Fight to Impeach Brazil’s Leader Tears at Fabric of Daily Life
BRASÍLIA — The wall, nearly a mile of corrugated metal, plunges down the center of the majestic lawn that faces Brazil’s National Congress, the modernist icon designed by Oscar Niemeyer.
It was hastily erected in recent days, and is meant to separate the hundreds of thousands of protesters expected to descend on Brasília, the Brazilian capital, this weekend as members of Congress vote on whether to begin impeachment proceedings against President Dilma Rousseff.
The left side of the wall, facing Congress, is reserved for supporters of the left-leaning Ms. Rousseff, the right for people demanding her ouster.
“It’s not pretty, but the wall is necessary to keep the two sides from tearing each other apart,” a 21-year-old police officer in head-to-toe riot gear said as she stood in the searing sun on Friday afternoon. “When these protesters come together, they behave like soccer hooligans.”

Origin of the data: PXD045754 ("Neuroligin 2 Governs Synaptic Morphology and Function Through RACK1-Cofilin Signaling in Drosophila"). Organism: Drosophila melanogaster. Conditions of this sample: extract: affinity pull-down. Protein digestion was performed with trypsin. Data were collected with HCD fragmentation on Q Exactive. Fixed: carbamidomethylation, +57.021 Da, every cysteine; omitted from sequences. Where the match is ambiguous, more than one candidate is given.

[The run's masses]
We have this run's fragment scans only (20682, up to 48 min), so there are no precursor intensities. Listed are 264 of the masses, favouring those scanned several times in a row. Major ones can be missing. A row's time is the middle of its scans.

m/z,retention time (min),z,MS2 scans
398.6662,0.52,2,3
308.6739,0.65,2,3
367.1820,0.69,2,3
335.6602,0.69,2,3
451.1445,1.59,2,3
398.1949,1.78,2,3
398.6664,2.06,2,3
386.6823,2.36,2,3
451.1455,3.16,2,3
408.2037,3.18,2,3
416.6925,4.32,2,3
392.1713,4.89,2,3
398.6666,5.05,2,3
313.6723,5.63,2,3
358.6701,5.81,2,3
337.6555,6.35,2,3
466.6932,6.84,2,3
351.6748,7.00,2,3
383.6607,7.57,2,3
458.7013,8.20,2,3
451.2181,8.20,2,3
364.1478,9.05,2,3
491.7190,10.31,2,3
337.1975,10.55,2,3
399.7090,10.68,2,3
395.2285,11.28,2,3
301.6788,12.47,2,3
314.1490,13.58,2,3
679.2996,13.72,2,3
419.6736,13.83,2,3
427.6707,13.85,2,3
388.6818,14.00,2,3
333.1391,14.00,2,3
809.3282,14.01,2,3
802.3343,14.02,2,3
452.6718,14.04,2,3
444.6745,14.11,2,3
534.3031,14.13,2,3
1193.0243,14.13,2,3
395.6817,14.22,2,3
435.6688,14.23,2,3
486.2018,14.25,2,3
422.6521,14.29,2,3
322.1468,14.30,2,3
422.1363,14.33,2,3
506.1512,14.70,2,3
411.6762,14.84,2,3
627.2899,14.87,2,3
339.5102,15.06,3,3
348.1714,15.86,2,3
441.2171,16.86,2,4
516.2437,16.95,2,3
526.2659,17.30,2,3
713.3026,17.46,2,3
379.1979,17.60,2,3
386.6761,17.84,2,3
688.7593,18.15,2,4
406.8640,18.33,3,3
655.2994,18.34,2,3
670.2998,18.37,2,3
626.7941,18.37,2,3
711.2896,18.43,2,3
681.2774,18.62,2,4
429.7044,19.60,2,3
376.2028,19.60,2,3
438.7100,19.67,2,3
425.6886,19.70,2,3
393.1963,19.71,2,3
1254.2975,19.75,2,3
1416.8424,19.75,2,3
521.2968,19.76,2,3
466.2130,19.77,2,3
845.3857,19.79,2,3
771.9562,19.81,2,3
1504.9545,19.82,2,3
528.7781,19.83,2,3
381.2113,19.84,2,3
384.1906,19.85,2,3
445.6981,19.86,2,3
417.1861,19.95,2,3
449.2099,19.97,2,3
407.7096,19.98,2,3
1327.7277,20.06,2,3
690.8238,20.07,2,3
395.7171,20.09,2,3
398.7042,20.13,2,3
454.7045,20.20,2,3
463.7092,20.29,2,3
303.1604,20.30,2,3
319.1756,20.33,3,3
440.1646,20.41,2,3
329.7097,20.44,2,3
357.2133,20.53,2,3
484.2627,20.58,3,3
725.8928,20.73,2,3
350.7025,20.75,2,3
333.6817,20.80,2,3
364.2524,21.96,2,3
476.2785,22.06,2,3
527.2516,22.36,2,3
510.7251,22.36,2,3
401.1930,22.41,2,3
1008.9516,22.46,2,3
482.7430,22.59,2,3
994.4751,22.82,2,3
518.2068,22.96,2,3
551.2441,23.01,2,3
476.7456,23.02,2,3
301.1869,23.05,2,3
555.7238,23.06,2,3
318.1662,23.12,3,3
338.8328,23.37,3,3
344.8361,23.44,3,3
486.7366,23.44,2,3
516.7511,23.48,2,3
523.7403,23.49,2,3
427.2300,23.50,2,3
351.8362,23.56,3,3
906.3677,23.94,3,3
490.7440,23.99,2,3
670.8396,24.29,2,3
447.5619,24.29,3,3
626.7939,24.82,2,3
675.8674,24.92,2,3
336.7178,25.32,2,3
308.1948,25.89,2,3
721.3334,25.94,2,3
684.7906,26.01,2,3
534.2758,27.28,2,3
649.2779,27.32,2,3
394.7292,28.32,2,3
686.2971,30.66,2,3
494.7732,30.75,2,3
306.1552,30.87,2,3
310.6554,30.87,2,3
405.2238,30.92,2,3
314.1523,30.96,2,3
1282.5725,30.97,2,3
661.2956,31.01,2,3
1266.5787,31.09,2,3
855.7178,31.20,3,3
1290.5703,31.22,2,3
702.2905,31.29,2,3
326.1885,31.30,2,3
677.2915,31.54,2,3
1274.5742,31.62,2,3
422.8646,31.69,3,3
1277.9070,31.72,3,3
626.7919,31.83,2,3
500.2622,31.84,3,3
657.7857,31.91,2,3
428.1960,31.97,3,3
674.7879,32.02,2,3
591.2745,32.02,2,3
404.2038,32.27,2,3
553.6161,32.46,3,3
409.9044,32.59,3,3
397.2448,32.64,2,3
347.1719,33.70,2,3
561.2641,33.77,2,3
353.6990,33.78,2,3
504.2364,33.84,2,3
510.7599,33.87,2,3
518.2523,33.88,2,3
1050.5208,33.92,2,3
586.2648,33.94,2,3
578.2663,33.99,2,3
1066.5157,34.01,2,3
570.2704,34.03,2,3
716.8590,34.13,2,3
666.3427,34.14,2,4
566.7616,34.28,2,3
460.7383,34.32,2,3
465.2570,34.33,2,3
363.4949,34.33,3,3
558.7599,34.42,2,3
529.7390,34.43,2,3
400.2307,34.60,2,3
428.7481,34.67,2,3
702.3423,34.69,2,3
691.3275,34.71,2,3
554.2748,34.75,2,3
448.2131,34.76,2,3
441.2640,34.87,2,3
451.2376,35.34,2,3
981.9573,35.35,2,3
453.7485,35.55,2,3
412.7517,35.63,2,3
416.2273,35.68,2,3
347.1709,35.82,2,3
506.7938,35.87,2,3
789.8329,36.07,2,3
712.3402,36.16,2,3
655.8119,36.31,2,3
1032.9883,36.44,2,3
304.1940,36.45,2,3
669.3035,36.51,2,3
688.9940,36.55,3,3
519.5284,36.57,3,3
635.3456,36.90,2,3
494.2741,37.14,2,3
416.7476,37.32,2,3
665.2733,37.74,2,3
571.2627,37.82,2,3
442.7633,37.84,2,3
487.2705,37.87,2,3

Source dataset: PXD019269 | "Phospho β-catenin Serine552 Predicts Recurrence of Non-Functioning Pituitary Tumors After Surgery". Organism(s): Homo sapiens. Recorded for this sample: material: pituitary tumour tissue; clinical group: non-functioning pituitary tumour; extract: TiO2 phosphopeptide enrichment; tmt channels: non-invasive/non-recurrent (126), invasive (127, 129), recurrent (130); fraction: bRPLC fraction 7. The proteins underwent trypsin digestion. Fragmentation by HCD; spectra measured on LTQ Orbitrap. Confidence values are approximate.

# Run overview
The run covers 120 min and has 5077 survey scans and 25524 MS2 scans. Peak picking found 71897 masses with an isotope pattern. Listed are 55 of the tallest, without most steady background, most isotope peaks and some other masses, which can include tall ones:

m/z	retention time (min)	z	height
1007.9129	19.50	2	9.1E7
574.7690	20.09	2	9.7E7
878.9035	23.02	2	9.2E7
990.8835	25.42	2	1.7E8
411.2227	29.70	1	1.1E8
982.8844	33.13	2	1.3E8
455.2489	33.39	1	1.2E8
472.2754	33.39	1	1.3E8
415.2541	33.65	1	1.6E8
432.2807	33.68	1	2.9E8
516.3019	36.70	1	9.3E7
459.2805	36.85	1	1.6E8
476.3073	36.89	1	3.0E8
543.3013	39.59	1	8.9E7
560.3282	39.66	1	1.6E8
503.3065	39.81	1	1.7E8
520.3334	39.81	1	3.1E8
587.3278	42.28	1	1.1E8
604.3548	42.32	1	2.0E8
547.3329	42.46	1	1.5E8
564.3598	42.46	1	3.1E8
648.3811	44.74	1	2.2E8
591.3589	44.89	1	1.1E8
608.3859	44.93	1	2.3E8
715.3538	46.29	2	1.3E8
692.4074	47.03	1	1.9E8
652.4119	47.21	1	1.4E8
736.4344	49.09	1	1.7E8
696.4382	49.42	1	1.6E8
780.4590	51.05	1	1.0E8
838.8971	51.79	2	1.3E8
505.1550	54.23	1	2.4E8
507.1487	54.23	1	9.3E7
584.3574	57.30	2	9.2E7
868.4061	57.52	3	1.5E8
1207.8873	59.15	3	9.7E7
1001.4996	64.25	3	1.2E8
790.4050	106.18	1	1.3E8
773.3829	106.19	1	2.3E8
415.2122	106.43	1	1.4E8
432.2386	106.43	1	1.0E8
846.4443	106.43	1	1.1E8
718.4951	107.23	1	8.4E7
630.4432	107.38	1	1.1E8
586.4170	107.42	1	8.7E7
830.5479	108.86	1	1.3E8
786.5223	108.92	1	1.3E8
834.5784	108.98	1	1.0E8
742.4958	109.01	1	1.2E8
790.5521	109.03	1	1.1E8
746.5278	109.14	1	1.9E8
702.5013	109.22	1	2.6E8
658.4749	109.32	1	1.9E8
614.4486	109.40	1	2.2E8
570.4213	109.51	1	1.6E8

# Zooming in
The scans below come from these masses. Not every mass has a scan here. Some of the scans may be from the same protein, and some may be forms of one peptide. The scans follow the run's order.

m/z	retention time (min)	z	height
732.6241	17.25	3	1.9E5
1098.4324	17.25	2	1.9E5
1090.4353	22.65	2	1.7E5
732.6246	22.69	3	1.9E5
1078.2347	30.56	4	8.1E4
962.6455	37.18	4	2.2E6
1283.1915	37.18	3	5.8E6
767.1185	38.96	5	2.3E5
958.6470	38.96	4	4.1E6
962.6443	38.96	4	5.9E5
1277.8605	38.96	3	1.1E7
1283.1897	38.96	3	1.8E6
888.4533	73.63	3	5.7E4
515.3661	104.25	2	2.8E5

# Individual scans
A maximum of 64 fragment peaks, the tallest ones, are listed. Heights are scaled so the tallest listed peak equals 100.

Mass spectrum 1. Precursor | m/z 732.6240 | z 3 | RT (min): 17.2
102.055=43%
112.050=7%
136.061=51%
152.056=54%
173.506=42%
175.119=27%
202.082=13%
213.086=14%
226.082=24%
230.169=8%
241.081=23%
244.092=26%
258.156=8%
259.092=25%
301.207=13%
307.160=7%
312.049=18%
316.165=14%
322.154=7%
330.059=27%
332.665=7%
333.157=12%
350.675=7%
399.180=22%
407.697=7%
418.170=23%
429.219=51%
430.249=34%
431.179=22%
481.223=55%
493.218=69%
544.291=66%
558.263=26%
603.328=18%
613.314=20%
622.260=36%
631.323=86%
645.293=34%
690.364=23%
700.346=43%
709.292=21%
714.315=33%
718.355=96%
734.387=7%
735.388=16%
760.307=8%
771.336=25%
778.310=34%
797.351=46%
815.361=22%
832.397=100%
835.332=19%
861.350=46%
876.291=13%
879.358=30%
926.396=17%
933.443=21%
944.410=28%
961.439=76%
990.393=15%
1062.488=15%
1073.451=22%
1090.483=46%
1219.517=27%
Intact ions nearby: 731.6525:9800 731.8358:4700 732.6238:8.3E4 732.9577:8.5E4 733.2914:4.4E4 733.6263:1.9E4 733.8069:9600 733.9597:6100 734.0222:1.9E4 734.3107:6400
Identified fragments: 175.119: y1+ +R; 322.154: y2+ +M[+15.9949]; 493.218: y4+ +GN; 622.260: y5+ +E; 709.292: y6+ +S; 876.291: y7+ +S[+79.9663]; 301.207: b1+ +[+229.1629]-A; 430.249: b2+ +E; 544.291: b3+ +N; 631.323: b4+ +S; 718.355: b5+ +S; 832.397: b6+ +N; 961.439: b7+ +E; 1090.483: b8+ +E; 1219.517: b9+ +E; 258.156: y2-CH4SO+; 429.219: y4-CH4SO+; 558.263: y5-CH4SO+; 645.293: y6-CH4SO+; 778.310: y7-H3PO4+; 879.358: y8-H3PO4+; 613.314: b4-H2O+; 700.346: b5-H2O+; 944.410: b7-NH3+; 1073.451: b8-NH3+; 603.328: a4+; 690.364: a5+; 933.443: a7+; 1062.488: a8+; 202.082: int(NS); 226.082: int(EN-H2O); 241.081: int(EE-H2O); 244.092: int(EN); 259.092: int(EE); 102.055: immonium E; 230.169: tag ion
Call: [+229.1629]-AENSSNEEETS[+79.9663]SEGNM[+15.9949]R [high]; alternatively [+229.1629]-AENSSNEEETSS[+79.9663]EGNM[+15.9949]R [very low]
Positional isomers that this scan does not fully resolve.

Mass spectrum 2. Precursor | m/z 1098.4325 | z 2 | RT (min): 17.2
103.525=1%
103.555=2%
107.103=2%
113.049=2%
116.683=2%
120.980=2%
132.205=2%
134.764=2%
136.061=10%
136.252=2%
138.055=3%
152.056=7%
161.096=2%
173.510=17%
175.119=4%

Brazilian politics is a blood sport in the best of times, but the battle over Ms. Rousseff’s impeachment is inflaming passions as never before, cleaving families, turning friends into enemies and transforming children into unwitting surrogates for the warring sides. Social media has been flooded with venom, and